Around June 4, 2006, Mr. Zhang Qi, a member of the Pan-Blue  Coalition in Chongqing City of Sichuan Province and a spirit member of the Kuomintang (KMT), displayed the party flag of the KMT and the national flag of the Republic of China outside of Chongqing's Hongyan Martyrs Tombs during a meeting with his net friends. On June 22, at 11 p.m., Zhang was unexpectedly arrested by Chongqing's National Protection Brigade, with criminal charges for the “illegal organization engaged in the illegal gathering activity.” It was reported that a young female named Yun Hai was also summoned.
According to the China-based Pen-Blue Coalition on June 23, 23-year-old Zhang Qi, a fresh university graduate, is the administrator of the Pan-blue Coalition in the Chongqing area. He is also a worshiper of Dr. Sun Yat-Sen's “Three Principles of the People.” To commemorate the June 4th Incident [Tiananmen Square Massacre], he hoped the Chinese authorities would be able to face squarely the various atrocities they have committed since the ruling. On June 4, Zhang met with his net friends at the Hongyan Martyrs Tombs in Chongqing and displayed the flag of the KMT and the national flag of the Republic of China, in hopes for universal harmony and peace. He hoped that all the Chinese people would be able to tolerate one another to forge ahead with a gradual political reform in conformity with the mode desired by economic reform, in order to achieve the ultimate goal of a peaceful and democratic unification of China and Taiwan.
Hearing Zhang's case, the spokesman of the Chinese Pan-blue Alliance, Sun Buer, has tried his best to rescue Zhang. When interviewed by The Epoch Times , he said, “The Chinese Pan-blue Coalition is nothing but an Internet community, which has no organizational program and structure. It is simply a community established spontaneously by the Chinese people who believe in the 'Three Principles of the People' to provide the KMT's spiritual members with community services. All of them are volunteer workers. It is indeed ridiculous to refer to them as an 'illegal organization.' Because of the young man's craving for freedom, democracy and peace, he expressed his own wishes by carrying the national flag of the Republic of China. However, such a simple act was forcibly accused by the Chinese authorities as an 'illegal assembly.' That being the case, I wonder what they would say about the Chinese Communist regime's inviting the then chairman of the KMT to visit mainland China. The former chairman of the KMT could officially be invited to visit mainland China, but why can't the flag of the KMT and the national flag of the Republic of China be displayed together? Apparently this shows that the magistrates are free to commit arson while the people are forbidden to light their lamps.”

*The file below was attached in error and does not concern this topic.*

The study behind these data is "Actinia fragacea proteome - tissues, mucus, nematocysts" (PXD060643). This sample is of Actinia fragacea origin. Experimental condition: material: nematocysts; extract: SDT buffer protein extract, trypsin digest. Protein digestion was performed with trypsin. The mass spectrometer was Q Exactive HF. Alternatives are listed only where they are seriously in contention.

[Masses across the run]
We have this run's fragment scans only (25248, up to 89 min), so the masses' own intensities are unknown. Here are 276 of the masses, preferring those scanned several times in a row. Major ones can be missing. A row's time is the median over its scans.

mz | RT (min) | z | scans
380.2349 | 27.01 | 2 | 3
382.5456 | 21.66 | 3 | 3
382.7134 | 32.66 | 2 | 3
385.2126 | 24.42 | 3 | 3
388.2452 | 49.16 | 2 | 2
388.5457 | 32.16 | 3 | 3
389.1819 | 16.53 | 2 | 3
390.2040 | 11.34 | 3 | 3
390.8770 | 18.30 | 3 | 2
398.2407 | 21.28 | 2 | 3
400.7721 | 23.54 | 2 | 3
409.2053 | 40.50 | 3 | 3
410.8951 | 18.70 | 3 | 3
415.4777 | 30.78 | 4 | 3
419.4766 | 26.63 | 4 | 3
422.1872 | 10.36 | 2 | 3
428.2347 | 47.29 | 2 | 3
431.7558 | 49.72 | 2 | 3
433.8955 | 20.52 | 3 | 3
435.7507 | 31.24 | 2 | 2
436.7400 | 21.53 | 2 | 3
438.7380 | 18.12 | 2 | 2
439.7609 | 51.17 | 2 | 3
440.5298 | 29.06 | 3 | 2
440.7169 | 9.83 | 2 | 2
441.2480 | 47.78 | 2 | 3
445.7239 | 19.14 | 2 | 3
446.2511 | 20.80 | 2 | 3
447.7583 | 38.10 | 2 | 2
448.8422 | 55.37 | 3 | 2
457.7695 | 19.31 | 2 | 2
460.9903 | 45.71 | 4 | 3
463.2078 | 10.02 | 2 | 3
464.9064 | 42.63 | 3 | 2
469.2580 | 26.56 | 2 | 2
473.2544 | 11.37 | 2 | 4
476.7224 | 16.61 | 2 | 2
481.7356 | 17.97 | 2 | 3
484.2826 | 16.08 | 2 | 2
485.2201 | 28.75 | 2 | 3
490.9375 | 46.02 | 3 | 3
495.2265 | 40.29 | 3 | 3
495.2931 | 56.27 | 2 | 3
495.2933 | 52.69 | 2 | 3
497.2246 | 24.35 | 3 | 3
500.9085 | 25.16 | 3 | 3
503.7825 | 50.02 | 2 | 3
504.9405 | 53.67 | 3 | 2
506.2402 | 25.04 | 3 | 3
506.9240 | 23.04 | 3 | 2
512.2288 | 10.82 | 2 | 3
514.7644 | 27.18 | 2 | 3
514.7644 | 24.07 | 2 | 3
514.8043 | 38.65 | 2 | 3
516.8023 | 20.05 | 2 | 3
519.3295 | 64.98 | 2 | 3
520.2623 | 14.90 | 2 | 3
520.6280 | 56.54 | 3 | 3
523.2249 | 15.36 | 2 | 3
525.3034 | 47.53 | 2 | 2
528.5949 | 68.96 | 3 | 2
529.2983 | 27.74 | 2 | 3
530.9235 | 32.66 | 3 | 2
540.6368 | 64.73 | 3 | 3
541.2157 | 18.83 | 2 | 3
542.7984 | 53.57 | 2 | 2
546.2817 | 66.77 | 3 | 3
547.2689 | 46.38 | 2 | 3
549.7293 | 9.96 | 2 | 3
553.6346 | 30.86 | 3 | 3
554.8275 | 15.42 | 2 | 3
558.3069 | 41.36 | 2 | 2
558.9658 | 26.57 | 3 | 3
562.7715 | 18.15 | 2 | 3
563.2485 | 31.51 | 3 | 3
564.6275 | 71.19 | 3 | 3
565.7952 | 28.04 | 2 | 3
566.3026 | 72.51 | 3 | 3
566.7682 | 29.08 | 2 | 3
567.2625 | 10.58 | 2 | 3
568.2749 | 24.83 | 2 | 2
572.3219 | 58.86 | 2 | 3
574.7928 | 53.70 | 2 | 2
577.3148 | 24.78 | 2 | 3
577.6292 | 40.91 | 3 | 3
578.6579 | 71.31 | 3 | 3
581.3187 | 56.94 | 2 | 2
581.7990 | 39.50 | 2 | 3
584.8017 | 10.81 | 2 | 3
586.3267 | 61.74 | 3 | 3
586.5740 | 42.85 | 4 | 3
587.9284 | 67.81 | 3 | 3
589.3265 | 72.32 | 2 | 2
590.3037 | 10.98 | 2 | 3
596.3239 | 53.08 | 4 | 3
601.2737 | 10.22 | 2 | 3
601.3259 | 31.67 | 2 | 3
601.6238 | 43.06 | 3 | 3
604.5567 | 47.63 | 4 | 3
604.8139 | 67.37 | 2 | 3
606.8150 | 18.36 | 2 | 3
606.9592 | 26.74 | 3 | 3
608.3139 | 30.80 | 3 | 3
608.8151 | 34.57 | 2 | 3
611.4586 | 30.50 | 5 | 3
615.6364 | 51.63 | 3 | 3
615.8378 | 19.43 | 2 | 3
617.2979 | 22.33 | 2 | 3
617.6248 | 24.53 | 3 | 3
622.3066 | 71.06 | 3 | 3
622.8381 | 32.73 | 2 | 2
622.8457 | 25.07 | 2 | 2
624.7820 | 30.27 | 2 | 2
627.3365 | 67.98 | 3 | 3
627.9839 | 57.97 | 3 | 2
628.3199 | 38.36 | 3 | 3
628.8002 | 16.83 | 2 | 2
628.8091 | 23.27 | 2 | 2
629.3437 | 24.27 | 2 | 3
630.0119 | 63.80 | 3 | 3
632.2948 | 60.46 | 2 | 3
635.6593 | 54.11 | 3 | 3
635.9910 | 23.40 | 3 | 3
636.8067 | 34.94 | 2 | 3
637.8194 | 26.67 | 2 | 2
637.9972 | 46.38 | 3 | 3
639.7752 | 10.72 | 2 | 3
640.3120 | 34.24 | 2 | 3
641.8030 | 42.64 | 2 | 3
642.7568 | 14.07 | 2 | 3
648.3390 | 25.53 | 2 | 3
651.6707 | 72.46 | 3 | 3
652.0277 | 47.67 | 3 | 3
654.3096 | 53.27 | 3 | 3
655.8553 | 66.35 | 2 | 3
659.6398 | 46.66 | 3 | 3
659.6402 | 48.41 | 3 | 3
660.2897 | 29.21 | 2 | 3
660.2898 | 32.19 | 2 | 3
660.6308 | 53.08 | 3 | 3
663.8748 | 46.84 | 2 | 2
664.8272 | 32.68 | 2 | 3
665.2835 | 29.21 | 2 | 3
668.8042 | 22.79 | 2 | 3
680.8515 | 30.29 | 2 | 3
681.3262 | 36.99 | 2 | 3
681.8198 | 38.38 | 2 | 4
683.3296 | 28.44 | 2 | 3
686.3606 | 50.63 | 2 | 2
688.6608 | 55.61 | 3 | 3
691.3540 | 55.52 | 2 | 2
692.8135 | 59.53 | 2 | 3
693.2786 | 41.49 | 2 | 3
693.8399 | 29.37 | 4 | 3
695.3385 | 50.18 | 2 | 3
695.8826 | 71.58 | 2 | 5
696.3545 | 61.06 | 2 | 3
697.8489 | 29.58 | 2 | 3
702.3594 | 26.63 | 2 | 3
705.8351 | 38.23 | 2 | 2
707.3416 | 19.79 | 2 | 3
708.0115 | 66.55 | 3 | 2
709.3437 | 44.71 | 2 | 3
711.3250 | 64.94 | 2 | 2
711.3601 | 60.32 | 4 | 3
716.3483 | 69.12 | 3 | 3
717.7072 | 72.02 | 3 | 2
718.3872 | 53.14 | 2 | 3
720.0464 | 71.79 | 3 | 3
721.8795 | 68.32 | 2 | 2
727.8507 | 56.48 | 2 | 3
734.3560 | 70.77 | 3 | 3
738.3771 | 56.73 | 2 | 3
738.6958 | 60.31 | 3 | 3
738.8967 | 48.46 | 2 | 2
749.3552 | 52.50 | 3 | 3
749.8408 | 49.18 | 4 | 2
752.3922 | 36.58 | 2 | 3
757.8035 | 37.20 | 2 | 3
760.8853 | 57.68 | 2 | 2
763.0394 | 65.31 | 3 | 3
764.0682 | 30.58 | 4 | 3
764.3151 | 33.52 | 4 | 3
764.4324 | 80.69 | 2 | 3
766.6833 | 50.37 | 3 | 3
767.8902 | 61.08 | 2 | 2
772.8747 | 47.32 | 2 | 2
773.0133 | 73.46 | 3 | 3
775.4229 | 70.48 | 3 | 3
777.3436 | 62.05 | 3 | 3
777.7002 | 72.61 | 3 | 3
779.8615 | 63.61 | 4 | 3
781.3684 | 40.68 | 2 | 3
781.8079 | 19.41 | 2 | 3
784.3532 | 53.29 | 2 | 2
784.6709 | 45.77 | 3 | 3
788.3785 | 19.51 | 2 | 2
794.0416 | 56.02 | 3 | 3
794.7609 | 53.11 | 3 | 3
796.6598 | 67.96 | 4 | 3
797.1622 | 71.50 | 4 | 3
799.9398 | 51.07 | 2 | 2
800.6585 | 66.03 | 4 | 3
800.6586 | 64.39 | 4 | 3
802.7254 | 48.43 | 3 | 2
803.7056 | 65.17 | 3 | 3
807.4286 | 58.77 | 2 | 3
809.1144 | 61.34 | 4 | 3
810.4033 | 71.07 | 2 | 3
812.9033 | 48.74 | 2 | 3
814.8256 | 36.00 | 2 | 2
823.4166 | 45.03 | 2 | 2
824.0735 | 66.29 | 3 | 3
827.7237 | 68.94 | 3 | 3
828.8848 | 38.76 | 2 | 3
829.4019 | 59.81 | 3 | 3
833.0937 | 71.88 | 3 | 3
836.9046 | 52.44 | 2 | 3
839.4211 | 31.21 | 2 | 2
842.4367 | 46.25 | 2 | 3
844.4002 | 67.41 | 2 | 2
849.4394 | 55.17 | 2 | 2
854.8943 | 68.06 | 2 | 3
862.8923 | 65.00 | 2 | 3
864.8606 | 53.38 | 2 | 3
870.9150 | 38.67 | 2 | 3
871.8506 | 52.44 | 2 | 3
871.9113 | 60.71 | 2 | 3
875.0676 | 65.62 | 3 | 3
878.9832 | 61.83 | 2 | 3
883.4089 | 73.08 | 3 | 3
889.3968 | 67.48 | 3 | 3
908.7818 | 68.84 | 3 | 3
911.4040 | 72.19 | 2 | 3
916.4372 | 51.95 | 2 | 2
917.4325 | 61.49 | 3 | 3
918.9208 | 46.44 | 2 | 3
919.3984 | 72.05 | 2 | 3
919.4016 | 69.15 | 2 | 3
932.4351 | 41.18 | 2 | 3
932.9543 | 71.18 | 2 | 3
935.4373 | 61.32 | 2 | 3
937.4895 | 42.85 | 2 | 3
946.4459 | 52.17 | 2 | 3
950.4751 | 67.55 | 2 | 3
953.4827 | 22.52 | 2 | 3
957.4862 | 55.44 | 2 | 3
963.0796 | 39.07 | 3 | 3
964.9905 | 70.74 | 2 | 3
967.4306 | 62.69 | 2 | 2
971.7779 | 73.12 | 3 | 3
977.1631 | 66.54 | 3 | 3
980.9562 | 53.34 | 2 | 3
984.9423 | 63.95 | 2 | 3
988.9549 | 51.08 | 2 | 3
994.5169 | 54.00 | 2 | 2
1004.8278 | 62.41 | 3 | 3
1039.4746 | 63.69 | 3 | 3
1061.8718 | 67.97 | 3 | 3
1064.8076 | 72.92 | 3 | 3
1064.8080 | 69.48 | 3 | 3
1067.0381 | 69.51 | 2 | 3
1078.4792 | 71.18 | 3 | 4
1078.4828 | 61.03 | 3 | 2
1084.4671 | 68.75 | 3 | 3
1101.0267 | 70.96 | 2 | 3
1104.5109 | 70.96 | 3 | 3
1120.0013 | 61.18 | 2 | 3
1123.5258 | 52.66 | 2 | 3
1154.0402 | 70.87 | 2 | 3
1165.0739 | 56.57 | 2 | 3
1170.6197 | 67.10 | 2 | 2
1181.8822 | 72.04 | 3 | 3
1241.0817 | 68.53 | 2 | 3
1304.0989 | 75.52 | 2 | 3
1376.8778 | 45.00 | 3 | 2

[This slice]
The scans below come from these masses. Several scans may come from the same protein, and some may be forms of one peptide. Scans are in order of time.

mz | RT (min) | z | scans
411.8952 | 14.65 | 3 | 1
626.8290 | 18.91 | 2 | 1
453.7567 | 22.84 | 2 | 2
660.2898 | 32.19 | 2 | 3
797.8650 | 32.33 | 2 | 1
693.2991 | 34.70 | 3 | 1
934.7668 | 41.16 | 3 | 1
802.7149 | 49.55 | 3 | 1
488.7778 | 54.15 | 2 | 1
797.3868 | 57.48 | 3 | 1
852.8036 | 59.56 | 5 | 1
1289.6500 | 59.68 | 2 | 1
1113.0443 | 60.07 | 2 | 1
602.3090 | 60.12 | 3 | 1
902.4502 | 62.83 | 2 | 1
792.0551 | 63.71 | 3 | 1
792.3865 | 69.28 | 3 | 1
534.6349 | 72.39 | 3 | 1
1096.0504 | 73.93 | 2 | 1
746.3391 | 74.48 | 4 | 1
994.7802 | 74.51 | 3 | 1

On this matter, the Chinese Pan-blue Coalition published an article to express their strong protests, saying that “The dictators are crazy about their privileges far more than national interests. It is purely an illusion for the kind-hearted Chinese people to think that the Chinese authorities and the people on the two sides of the Taiwan Straight would reconcile their differences with wisdom to promote peaceful unification. What the Chinese authorities have done indicates that they have no intention of reconciling the political disparities between the two sides. On the surface, they are promoting democracy, but in reality they are defending their dictatorship, and the harmonious atmosphere is only a disguise for cruel suppression. They continue to conceal the despicable secession with the image of reunification.”
On June 23, 2006, when an Epoch Times reporter made a phone call to the Yupei Police Station, they said that Zhang Qi had been transferred to Shapingba District Detention Center. As the reporter phoned the detention center, they first said that they had no comments, but they eventually admitted that Zhang was in the detention center, but refused to give any further information.
Our reporter also contacted Yun Hai, who was once summoned in this case. She told the reporter that on June 22, about 5 p.m., she was informed to report to the Yupei Police Station within 30 minutes, or she must be prepared to suffer the consequences. She was not allowed to go home until midnight. The police told her that she was summoned because she participated in an “illegal assembly,” and asked her where the flags were from. During the process, she spotted that Zhang Qi was interrogated next door.
To rescue Zhang Qi, Sun Buer and overseas pro-democracy activist Chen Rongli have donated 300 yuan (US$37.50) and 2,000 yuan ($250.20) respectively. At the same time, they call on all friends both inside China and overseas to actively help in rescuing Zhang Qi.
Note:  It is named after the color of the Kuomintang emblem.